1. Closed books are remarkably hard to burn. Paper is not just woodpulp, it also contains considerable amounts of clay-like fillers (hence the ‘shininess’ of thin paper such as used in bibles). Lights easily in very thin sheets, like any other combustible substance, but when closed they form a solid block of dense and hard-to-ignite material.

      Also, of course, not subject to melting at moderate temperatures like e.g. most plastics.


      1. “considerable amounts of clay-like fillers (hence the ‘shininess’ of thin paper such as used in bibles).”

        Yes I know that paper! It’s not just bibles by the guy in a toga. Interesting! I didn’t know it was clay!

        1. China clay – kaolin – is used (among other materials) for coating paper, particularly glossy paper. Around St Austell in Cornwall there used to be huge white pyramids on the skyline – actually conical rather than square but they looked like pyramids – the spoil heaps from china clay mining.

          (They’ve been flattened off now, people are very sensitive to huge spoil heaps since the Aberfan disaster.)

          Apparently, since kaolin contains elevated levels of uranium and thorium, glossy magazines are more radioactive than ordinary paper. I didn’t know that.

          Admission: I may be wrong about the ingredients of Bible paper though.


          1. “China clay – kaolin”


            That’s the stuff in exhaust pipe sealant. It’s in other things too!


            1. “Apparently, since kaolin contains elevated levels of uranium and thorium”

              … the MSDS only mentions kaolin and low health hazards… last I looked… definitely not U or Th. …

              1. I think the levels are low enough not to be significant.

                Incidentally, the background radiation in Cornwall is 3 times the national average. Due to radon gas from uranium in granite.

                Kaolin is useful for all sorts of things – in porcelain and ceramics, cosmetics, paper (filler and/or glossy surfacing), settling upset stomachs, poison ivy lesions, also the relief of anorectal itching and diaper rash. A bit of a miracle substance, really 😎


              2. “A bit of a miracle substance, really”

                [ heart beat accelerates ]

                SO ITS TRUE!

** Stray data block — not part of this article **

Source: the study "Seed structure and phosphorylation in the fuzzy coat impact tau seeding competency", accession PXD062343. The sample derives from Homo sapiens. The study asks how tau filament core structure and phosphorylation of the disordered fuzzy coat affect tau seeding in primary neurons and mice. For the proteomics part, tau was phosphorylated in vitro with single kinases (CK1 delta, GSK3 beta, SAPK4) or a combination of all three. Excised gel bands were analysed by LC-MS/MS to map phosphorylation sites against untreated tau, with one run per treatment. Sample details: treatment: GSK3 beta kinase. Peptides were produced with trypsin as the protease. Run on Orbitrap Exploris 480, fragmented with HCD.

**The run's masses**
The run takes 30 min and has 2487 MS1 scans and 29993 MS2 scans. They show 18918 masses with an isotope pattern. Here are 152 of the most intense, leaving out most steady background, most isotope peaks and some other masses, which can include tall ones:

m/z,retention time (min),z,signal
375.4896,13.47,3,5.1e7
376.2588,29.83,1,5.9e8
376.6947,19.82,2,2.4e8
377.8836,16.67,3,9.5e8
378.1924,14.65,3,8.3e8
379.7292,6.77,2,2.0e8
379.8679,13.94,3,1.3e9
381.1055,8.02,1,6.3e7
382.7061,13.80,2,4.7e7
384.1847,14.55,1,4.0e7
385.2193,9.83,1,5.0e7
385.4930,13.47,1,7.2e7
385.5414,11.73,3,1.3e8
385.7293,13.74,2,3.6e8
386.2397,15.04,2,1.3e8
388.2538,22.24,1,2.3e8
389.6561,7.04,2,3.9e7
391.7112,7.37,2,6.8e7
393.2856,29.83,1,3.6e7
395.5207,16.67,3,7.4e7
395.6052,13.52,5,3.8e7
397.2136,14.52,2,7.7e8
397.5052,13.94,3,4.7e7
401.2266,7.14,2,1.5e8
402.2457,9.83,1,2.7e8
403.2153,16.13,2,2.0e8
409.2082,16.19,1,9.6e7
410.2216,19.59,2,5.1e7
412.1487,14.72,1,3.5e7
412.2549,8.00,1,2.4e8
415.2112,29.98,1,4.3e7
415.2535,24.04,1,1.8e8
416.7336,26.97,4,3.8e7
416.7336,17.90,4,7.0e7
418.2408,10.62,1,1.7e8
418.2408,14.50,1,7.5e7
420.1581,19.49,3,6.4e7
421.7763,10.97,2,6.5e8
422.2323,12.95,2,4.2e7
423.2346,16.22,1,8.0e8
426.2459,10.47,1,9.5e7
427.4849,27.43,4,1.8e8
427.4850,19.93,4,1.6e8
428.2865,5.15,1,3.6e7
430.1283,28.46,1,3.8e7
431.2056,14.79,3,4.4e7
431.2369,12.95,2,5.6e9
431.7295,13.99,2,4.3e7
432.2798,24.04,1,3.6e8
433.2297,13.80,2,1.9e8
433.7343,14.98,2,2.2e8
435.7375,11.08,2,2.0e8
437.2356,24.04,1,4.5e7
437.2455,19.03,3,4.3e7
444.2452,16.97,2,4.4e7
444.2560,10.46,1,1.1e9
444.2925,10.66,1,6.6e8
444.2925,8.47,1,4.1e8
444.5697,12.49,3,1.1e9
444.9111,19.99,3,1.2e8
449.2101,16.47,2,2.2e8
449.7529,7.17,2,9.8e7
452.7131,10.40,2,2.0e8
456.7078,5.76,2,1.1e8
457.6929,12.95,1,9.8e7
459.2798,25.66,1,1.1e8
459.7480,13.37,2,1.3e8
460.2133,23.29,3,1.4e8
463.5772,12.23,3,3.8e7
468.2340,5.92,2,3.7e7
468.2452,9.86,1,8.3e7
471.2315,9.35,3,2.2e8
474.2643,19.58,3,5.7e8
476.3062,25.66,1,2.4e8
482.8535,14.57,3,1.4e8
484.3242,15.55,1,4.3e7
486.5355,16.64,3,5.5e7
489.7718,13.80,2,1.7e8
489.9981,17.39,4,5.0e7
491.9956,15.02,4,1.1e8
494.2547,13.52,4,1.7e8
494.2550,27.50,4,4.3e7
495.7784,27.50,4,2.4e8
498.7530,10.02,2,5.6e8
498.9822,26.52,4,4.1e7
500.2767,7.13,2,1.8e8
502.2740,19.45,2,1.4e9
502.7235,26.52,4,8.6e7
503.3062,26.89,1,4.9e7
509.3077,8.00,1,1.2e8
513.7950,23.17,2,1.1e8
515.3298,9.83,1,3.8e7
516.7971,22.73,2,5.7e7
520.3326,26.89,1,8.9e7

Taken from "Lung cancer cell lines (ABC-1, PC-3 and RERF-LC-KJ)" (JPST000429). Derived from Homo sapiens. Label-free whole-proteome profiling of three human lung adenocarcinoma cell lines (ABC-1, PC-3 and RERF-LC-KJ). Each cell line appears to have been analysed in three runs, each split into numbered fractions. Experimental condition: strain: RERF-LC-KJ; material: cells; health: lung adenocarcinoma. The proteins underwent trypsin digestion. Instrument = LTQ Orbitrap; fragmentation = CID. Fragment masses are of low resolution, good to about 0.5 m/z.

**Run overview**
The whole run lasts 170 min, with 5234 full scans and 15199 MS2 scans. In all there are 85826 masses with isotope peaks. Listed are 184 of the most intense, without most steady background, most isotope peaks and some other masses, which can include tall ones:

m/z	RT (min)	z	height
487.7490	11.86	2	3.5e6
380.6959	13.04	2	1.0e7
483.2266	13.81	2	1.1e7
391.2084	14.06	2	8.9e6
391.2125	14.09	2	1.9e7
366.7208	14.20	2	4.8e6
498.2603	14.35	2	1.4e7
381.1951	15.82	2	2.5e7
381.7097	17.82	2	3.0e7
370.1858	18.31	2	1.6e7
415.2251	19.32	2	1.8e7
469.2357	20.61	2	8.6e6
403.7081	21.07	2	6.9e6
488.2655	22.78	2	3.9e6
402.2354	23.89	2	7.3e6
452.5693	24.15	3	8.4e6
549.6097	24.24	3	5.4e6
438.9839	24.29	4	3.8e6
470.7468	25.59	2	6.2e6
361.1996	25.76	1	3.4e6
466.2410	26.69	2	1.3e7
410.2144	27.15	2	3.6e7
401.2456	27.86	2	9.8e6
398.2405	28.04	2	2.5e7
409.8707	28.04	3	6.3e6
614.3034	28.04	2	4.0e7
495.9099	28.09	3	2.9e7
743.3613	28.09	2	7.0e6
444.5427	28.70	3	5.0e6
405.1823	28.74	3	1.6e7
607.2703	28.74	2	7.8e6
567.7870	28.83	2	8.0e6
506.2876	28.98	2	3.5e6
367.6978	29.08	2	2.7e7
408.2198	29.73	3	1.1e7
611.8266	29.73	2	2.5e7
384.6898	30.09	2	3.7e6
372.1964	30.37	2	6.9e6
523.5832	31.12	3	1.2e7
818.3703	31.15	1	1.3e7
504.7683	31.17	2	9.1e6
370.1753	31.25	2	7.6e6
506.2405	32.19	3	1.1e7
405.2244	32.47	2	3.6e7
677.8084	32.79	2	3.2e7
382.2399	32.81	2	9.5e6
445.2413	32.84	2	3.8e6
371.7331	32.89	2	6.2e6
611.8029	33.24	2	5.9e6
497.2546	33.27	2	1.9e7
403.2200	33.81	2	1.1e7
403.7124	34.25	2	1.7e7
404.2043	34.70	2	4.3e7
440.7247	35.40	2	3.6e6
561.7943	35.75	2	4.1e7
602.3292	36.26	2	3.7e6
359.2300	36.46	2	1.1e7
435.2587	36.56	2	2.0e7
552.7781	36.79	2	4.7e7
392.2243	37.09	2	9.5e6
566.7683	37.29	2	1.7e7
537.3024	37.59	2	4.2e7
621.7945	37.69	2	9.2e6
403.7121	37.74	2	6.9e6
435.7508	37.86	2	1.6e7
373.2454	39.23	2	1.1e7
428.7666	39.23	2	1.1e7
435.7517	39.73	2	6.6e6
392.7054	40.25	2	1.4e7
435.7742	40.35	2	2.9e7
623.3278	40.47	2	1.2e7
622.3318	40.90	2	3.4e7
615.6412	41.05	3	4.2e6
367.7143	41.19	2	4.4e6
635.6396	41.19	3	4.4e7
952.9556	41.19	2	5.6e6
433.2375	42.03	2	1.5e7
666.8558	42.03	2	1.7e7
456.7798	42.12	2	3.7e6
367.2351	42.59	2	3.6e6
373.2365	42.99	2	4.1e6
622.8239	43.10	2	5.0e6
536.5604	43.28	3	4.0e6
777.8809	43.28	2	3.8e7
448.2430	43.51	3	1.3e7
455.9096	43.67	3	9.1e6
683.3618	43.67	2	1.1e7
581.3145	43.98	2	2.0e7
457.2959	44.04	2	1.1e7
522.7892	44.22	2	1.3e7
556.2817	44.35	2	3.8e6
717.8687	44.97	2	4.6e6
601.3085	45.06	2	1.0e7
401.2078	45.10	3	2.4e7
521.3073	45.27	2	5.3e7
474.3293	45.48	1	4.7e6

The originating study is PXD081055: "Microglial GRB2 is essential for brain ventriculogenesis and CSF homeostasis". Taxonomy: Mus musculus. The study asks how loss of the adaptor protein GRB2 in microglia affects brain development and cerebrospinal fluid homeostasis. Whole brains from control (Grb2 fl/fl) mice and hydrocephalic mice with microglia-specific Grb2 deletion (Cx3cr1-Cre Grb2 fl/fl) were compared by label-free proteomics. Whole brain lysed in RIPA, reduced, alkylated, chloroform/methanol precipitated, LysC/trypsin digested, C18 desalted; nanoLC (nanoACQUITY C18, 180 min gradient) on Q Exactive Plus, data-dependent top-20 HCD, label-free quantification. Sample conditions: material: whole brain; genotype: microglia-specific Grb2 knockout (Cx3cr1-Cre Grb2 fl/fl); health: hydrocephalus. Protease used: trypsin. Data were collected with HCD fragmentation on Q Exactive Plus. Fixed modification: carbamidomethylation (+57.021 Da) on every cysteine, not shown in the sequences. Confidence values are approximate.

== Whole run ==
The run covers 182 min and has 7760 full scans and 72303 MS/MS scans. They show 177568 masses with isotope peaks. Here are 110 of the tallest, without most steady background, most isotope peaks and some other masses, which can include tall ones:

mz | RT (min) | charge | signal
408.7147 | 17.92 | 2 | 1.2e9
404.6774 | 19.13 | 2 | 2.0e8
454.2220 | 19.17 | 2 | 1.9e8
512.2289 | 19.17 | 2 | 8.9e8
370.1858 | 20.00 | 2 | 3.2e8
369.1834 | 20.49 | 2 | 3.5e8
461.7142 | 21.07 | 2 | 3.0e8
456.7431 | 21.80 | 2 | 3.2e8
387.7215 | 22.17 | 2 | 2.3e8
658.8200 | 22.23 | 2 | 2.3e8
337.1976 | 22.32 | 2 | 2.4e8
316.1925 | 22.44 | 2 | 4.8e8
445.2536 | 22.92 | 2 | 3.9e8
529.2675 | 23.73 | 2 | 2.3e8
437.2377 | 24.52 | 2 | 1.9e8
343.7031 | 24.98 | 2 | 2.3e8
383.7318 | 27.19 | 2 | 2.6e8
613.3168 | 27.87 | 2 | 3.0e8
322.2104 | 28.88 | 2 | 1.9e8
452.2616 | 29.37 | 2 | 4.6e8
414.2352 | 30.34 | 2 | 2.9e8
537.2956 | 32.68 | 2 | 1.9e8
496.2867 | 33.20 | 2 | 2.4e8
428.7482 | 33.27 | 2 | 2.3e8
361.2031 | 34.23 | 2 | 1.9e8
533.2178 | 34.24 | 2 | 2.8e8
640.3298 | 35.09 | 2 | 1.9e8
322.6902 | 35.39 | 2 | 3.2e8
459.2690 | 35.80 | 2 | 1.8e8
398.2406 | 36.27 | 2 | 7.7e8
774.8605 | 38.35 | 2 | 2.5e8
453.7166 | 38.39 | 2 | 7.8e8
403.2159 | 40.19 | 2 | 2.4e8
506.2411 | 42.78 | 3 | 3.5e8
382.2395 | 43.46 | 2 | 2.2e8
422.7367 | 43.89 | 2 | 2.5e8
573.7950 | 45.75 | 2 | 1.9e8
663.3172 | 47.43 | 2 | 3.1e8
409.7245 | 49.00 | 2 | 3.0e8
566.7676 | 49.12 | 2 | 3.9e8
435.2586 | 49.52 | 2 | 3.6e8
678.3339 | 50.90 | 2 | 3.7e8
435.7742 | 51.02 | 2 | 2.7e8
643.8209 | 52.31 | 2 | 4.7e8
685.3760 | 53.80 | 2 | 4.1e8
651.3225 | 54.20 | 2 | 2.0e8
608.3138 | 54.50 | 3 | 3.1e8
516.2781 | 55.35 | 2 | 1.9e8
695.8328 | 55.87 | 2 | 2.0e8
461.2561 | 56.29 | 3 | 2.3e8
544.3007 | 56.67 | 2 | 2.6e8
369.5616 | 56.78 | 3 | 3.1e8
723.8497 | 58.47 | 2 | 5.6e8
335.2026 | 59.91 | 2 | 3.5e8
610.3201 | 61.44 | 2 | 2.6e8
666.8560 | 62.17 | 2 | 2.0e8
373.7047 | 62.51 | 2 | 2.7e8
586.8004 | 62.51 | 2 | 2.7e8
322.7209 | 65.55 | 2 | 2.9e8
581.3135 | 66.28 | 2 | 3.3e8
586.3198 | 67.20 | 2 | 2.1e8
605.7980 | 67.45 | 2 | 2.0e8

ITS A ->> M I R A C L E ! ! ! 1 1 ! ! <—

                [ beam of light through nice puffy clouds ]
                [ choir : C major chord ]

              3. I just learned about “claybord” (sic) – artists paint on it. It feels like clipboard material. Looks like another kaolin-containing product!

    1. I bet most of those who died in Alabama believed in God. Oh Lord, why hast thou forsaken me? To make a point?

      1. I’ve already seen several survivors on tv praising the Lawd for saving them. They never seem to ask why their Lawd Jebus chose to destroy their houses, cars, businesses, or kill 23 others. It’s sad and disturbing, but it gives us a reminder of how important the story of Job is to cementing religious beliefs. He more Gawd hurts you, the more you know he loves you.

        1. Now that you mention Job, that is one of the more despicable stories in the Bible. God has a bet with the Devil, and lets Job’s children perish because of a stupid bet?
          If God existed, he should be jailed for criminal negligence or, more to the point, criminal intent. A disgusting story. (Yes, there are many other ones, such as Lot’s)

          1. One I just stumbled on, when looking up rhabdomyolysis*, was that when the Jews demanded meat rather than manna in the desert, God sent ’em quail, which killed ’em rather nastily.
            Numbers 11


            (* Muscle breakdown leading to kidney failure).

            Oh God from whom all blessings flow…


          2. I bring it up with believers (or did when I did more debating) and many answer back that “god is right to do this, that’s the lesson”. And then I ask, in what I think is a legitimate appeal to pity – “so, you’d be ok with this happening to your family? This usually gets them to get quiet for a while.